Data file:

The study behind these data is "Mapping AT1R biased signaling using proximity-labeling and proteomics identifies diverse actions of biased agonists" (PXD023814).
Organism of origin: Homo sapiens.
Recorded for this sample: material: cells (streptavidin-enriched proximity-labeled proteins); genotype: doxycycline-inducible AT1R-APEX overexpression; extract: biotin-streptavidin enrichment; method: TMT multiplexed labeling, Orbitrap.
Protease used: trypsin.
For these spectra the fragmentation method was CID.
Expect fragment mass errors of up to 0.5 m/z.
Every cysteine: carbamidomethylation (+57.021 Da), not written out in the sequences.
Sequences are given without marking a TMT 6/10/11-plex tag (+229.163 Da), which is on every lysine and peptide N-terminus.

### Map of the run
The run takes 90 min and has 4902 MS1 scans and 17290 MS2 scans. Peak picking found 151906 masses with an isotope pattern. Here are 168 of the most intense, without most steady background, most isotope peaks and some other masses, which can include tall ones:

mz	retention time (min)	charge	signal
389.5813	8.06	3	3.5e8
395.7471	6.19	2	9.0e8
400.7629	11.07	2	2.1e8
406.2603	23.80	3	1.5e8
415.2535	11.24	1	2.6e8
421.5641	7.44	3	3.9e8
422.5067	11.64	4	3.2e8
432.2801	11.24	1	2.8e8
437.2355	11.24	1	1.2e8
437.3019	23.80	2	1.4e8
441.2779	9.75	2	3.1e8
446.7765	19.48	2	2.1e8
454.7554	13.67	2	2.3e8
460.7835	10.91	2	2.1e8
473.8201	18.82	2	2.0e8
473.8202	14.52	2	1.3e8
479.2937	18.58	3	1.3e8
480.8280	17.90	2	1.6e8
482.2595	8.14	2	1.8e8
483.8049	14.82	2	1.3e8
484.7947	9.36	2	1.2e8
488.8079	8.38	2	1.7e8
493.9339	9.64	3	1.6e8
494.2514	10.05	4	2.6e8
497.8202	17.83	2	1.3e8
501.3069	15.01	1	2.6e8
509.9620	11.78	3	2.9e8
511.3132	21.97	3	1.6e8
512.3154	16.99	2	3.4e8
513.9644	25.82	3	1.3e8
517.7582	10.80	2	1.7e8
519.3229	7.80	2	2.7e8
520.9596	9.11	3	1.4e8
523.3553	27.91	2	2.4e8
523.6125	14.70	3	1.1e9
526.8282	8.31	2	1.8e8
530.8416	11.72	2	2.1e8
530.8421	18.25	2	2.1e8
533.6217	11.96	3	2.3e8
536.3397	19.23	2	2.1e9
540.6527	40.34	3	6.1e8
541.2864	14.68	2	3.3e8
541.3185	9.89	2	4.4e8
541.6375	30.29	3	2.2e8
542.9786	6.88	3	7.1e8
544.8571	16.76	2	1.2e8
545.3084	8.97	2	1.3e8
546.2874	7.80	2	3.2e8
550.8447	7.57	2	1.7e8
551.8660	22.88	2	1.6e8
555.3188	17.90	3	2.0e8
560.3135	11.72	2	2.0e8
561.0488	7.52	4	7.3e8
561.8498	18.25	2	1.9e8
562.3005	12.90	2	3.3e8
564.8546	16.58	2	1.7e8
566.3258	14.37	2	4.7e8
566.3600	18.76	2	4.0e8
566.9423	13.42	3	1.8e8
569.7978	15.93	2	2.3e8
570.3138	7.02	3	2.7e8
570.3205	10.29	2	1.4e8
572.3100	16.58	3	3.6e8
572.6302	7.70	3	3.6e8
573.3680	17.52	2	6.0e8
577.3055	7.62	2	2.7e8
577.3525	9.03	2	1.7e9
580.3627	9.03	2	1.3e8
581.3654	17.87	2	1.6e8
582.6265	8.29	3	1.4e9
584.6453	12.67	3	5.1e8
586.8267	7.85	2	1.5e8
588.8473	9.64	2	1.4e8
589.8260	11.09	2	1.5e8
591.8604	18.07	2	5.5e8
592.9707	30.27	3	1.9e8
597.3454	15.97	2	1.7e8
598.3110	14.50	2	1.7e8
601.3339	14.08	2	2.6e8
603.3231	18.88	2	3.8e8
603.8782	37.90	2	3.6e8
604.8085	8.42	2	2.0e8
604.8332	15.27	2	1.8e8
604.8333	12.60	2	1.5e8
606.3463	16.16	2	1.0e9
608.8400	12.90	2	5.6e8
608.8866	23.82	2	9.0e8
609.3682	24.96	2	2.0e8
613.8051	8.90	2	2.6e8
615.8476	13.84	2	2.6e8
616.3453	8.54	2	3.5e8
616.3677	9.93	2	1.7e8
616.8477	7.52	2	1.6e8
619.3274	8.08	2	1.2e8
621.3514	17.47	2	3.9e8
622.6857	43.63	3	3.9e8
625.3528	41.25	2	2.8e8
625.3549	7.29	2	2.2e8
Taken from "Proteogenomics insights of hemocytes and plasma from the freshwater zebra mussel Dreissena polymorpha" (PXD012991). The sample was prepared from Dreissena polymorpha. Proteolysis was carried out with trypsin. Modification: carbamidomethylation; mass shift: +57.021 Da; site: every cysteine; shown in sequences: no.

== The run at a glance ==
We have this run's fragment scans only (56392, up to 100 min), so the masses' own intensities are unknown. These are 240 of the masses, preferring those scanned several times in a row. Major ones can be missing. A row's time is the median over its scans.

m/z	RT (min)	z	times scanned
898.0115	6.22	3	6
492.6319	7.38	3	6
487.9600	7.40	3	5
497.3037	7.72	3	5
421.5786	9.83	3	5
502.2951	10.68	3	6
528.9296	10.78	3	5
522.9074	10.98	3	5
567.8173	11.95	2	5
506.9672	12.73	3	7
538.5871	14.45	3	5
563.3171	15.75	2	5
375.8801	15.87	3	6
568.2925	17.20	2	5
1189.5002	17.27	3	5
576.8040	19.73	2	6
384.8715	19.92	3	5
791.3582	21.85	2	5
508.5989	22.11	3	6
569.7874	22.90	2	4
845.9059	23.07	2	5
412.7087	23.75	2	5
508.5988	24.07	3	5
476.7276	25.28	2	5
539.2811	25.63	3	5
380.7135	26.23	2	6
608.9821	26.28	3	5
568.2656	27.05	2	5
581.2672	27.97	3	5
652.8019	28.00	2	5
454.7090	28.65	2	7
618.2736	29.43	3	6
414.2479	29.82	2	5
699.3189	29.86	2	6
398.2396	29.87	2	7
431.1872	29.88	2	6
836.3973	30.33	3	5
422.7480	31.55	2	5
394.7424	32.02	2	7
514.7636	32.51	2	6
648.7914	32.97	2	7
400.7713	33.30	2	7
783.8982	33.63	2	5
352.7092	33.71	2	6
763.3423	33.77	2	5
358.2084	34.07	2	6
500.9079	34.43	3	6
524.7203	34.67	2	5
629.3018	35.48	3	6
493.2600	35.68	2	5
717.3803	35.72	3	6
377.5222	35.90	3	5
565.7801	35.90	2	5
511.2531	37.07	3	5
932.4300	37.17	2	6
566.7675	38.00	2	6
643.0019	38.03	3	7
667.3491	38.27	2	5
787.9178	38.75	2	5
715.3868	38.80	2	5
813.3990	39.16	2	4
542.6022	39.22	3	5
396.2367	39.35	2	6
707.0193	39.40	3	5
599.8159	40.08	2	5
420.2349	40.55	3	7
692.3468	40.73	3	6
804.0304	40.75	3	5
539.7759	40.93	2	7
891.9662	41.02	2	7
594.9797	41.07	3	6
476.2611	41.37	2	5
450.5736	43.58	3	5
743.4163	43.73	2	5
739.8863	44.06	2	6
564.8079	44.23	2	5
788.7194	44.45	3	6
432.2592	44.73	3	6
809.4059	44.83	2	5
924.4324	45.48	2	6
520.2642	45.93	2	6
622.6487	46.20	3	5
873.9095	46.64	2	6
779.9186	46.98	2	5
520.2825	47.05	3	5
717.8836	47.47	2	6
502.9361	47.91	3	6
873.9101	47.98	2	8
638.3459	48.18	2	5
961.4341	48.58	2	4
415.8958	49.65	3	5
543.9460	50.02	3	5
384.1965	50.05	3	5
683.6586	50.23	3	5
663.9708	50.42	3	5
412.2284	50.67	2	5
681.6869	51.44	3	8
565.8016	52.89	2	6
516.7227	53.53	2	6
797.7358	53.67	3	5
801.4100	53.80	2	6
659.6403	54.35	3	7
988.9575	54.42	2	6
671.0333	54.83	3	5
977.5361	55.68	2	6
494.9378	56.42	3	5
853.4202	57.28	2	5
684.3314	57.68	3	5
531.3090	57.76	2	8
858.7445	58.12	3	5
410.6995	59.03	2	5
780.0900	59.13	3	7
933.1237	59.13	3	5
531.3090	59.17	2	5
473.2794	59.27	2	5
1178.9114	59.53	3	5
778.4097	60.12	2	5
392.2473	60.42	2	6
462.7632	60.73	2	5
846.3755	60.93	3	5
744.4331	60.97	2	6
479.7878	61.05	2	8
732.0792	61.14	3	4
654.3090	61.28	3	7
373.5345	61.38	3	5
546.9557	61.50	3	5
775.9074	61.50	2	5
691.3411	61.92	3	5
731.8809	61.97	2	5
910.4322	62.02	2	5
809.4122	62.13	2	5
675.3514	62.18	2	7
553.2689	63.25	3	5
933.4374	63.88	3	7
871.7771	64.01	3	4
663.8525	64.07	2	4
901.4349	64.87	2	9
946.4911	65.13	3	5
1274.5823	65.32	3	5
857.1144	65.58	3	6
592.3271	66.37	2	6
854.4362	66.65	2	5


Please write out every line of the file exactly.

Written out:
The study behind these data is "Mapping AT1R biased signaling using proximity-labeling and proteomics identifies diverse actions of biased agonists" (PXD023814).
Organism of origin: Homo sapiens.
Recorded for this sample: material: cells (streptavidin-enriched proximity-labeled proteins); genotype: doxycycline-inducible AT1R-APEX overexpression; extract: biotin-streptavidin enrichment; method: TMT multiplexed labeling, Orbitrap.
Protease used: trypsin.
For these spectra the fragmentation method was CID.
Expect fragment mass errors of up to 0.5 m/z.
Every cysteine: carbamidomethylation (+57.021 Da), not written out in the sequences.
Sequences are given without marking a TMT 6/10/11-plex tag (+229.163 Da), which is on every lysine and peptide N-terminus.

### Map of the run
The run takes 90 min and has 4902 MS1 scans and 17290 MS2 scans. Peak picking found 151906 masses with an isotope pattern. Here are 168 of the most intense, without most steady background, most isotope peaks and some other masses, which can include tall ones:

mz	retention time (min)	charge	signal
389.5813	8.06	3	3.5e8
395.7471	6.19	2	9.0e8
400.7629	11.07	2	2.1e8
406.2603	23.80	3	1.5e8
415.2535	11.24	1	2.6e8
421.5641	7.44	3	3.9e8
422.5067	11.64	4	3.2e8
432.2801	11.24	1	2.8e8
437.2355	11.24	1	1.2e8
437.3019	23.80	2	1.4e8
441.2779	9.75	2	3.1e8
446.7765	19.48	2	2.1e8
454.7554	13.67	2	2.3e8
460.7835	10.91	2	2.1e8
473.8201	18.82	2	2.0e8
473.8202	14.52	2	1.3e8
479.2937	18.58	3	1.3e8
480.8280	17.90	2	1.6e8
482.2595	8.14	2	1.8e8
483.8049	14.82	2	1.3e8
484.7947	9.36	2	1.2e8
488.8079	8.38	2	1.7e8
493.9339	9.64	3	1.6e8
494.2514	10.05	4	2.6e8
497.8202	17.83	2	1.3e8
501.3069	15.01	1	2.6e8
509.9620	11.78	3	2.9e8
511.3132	21.97	3	1.6e8
512.3154	16.99	2	3.4e8
513.9644	25.82	3	1.3e8
517.7582	10.80	2	1.7e8
519.3229	7.80	2	2.7e8
520.9596	9.11	3	1.4e8
523.3553	27.91	2	2.4e8
523.6125	14.70	3	1.1e9
526.8282	8.31	2	1.8e8
530.8416	11.72	2	2.1e8
530.8421	18.25	2	2.1e8
533.6217	11.96	3	2.3e8
536.3397	19.23	2	2.1e9
540.6527	40.34	3	6.1e8
541.2864	14.68	2	3.3e8
541.3185	9.89	2	4.4e8
541.6375	30.29	3	2.2e8
542.9786	6.88	3	7.1e8
544.8571	16.76	2	1.2e8
545.3084	8.97	2	1.3e8
546.2874	7.80	2	3.2e8
550.8447	7.57	2	1.7e8
551.8660	22.88	2	1.6e8
555.3188	17.90	3	2.0e8
560.3135	11.72	2	2.0e8
561.0488	7.52	4	7.3e8
561.8498	18.25	2	1.9e8
562.3005	12.90	2	3.3e8
564.8546	16.58	2	1.7e8
566.3258	14.37	2	4.7e8
566.3600	18.76	2	4.0e8
566.9423	13.42	3	1.8e8
569.7978	15.93	2	2.3e8
570.3138	7.02	3	2.7e8
570.3205	10.29	2	1.4e8
572.3100	16.58	3	3.6e8
572.6302	7.70	3	3.6e8
573.3680	17.52	2	6.0e8
577.3055	7.62	2	2.7e8
577.3525	9.03	2	1.7e9
580.3627	9.03	2	1.3e8
581.3654	17.87	2	1.6e8
582.6265	8.29	3	1.4e9
584.6453	12.67	3	5.1e8
586.8267	7.85	2	1.5e8
588.8473	9.64	2	1.4e8
589.8260	11.09	2	1.5e8
591.8604	18.07	2	5.5e8
592.9707	30.27	3	1.9e8
597.3454	15.97	2	1.7e8
598.3110	14.50	2	1.7e8
601.3339	14.08	2	2.6e8
603.3231	18.88	2	3.8e8
603.8782	37.90	2	3.6e8
604.8085	8.42	2	2.0e8
604.8332	15.27	2	1.8e8
604.8333	12.60	2	1.5e8
606.3463	16.16	2	1.0e9
608.8400	12.90	2	5.6e8
608.8866	23.82	2	9.0e8
609.3682	24.96	2	2.0e8
613.8051	8.90	2	2.6e8
615.8476	13.84	2	2.6e8
616.3453	8.54	2	3.5e8
616.3677	9.93	2	1.7e8
616.8477	7.52	2	1.6e8
619.3274	8.08	2	1.2e8
621.3514	17.47	2	3.9e8
622.6857	43.63	3	3.9e8
625.3528	41.25	2	2.8e8
625.3549	7.29	2	2.2e8
Taken from "Proteogenomics insights of hemocytes and plasma from the freshwater zebra mussel Dreissena polymorpha" (PXD012991). The sample was prepared from Dreissena polymorpha. Proteolysis was carried out with trypsin. Modification: carbamidomethylation; mass shift: +57.021 Da; site: every cysteine; shown in sequences: no.

== The run at a glance ==
We have this run's fragment scans only (56392, up to 100 min), so the masses' own intensities are unknown. These are 240 of the masses, preferring those scanned several times in a row. Major ones can be missing. A row's time is the median over its scans.

m/z	RT (min)	z	times scanned
898.0115	6.22	3	6
492.6319	7.38	3	6
487.9600	7.40	3	5
497.3037	7.72	3	5
421.5786	9.83	3	5
502.2951	10.68	3	6
528.9296	10.78	3	5
522.9074	10.98	3	5
567.8173	11.95	2	5
506.9672	12.73	3	7
538.5871	14.45	3	5
563.3171	15.75	2	5
375.8801	15.87	3	6
568.2925	17.20	2	5
1189.5002	17.27	3	5
576.8040	19.73	2	6
384.8715	19.92	3	5
791.3582	21.85	2	5
508.5989	22.11	3	6
569.7874	22.90	2	4
845.9059	23.07	2	5
412.7087	23.75	2	5
508.5988	24.07	3	5
476.7276	25.28	2	5
539.2811	25.63	3	5
380.7135	26.23	2	6
608.9821	26.28	3	5
568.2656	27.05	2	5
581.2672	27.97	3	5
652.8019	28.00	2	5
454.7090	28.65	2	7
618.2736	29.43	3	6
414.2479	29.82	2	5
699.3189	29.86	2	6
398.2396	29.87	2	7
431.1872	29.88	2	6
836.3973	30.33	3	5
422.7480	31.55	2	5
394.7424	32.02	2	7
514.7636	32.51	2	6
648.7914	32.97	2	7
400.7713	33.30	2	7
783.8982	33.63	2	5
352.7092	33.71	2	6
763.3423	33.77	2	5
358.2084	34.07	2	6
500.9079	34.43	3	6
524.7203	34.67	2	5
629.3018	35.48	3	6
493.2600	35.68	2	5
717.3803	35.72	3	6
377.5222	35.90	3	5
565.7801	35.90	2	5
511.2531	37.07	3	5
932.4300	37.17	2	6
566.7675	38.00	2	6
643.0019	38.03	3	7
667.3491	38.27	2	5
787.9178	38.75	2	5
715.3868	38.80	2	5
813.3990	39.16	2	4
542.6022	39.22	3	5
396.2367	39.35	2	6
707.0193	39.40	3	5
599.8159	40.08	2	5
420.2349	40.55	3	7
692.3468	40.73	3	6
804.0304	40.75	3	5
539.7759	40.93	2	7
891.9662	41.02	2	7
594.9797	41.07	3	6
476.2611	41.37	2	5
450.5736	43.58	3	5
743.4163	43.73	2	5
739.8863	44.06	2	6
564.8079	44.23	2	5
788.7194	44.45	3	6
432.2592	44.73	3	6
809.4059	44.83	2	5
924.4324	45.48	2	6
520.2642	45.93	2	6
622.6487	46.20	3	5
873.9095	46.64	2	6
779.9186	46.98	2	5
520.2825	47.05	3	5
717.8836	47.47	2	6
502.9361	47.91	3	6
873.9101	47.98	2	8
638.3459	48.18	2	5
961.4341	48.58	2	4
415.8958	49.65	3	5
543.9460	50.02	3	5
384.1965	50.05	3	5
683.6586	50.23	3	5
663.9708	50.42	3	5
412.2284	50.67	2	5
681.6869	51.44	3	8
565.8016	52.89	2	6
516.7227	53.53	2	6
797.7358	53.67	3	5
801.4100	53.80	2	6
659.6403	54.35	3	7
988.9575	54.42	2	6
671.0333	54.83	3	5
977.5361	55.68	2	6
494.9378	56.42	3	5
853.4202	57.28	2	5
684.3314	57.68	3	5
531.3090	57.76	2	8
858.7445	58.12	3	5
410.6995	59.03	2	5
780.0900	59.13	3	7
933.1237	59.13	3	5
531.3090	59.17	2	5
473.2794	59.27	2	5
1178.9114	59.53	3	5
778.4097	60.12	2	5
392.2473	60.42	2	6
462.7632	60.73	2	5
846.3755	60.93	3	5
744.4331	60.97	2	6
479.7878	61.05	2	8
732.0792	61.14	3	4
654.3090	61.28	3	7
373.5345	61.38	3	5
546.9557	61.50	3	5
775.9074	61.50	2	5
691.3411	61.92	3	5
731.8809	61.97	2	5
910.4322	62.02	2	5
809.4122	62.13	2	5
675.3514	62.18	2	7
553.2689	63.25	3	5
933.4374	63.88	3	7
871.7771	64.01	3	4
663.8525	64.07	2	4
901.4349	64.87	2	9
946.4911	65.13	3	5
1274.5823	65.32	3	5
857.1144	65.58	3	6
592.3271	66.37	2	6
854.4362	66.65	2	5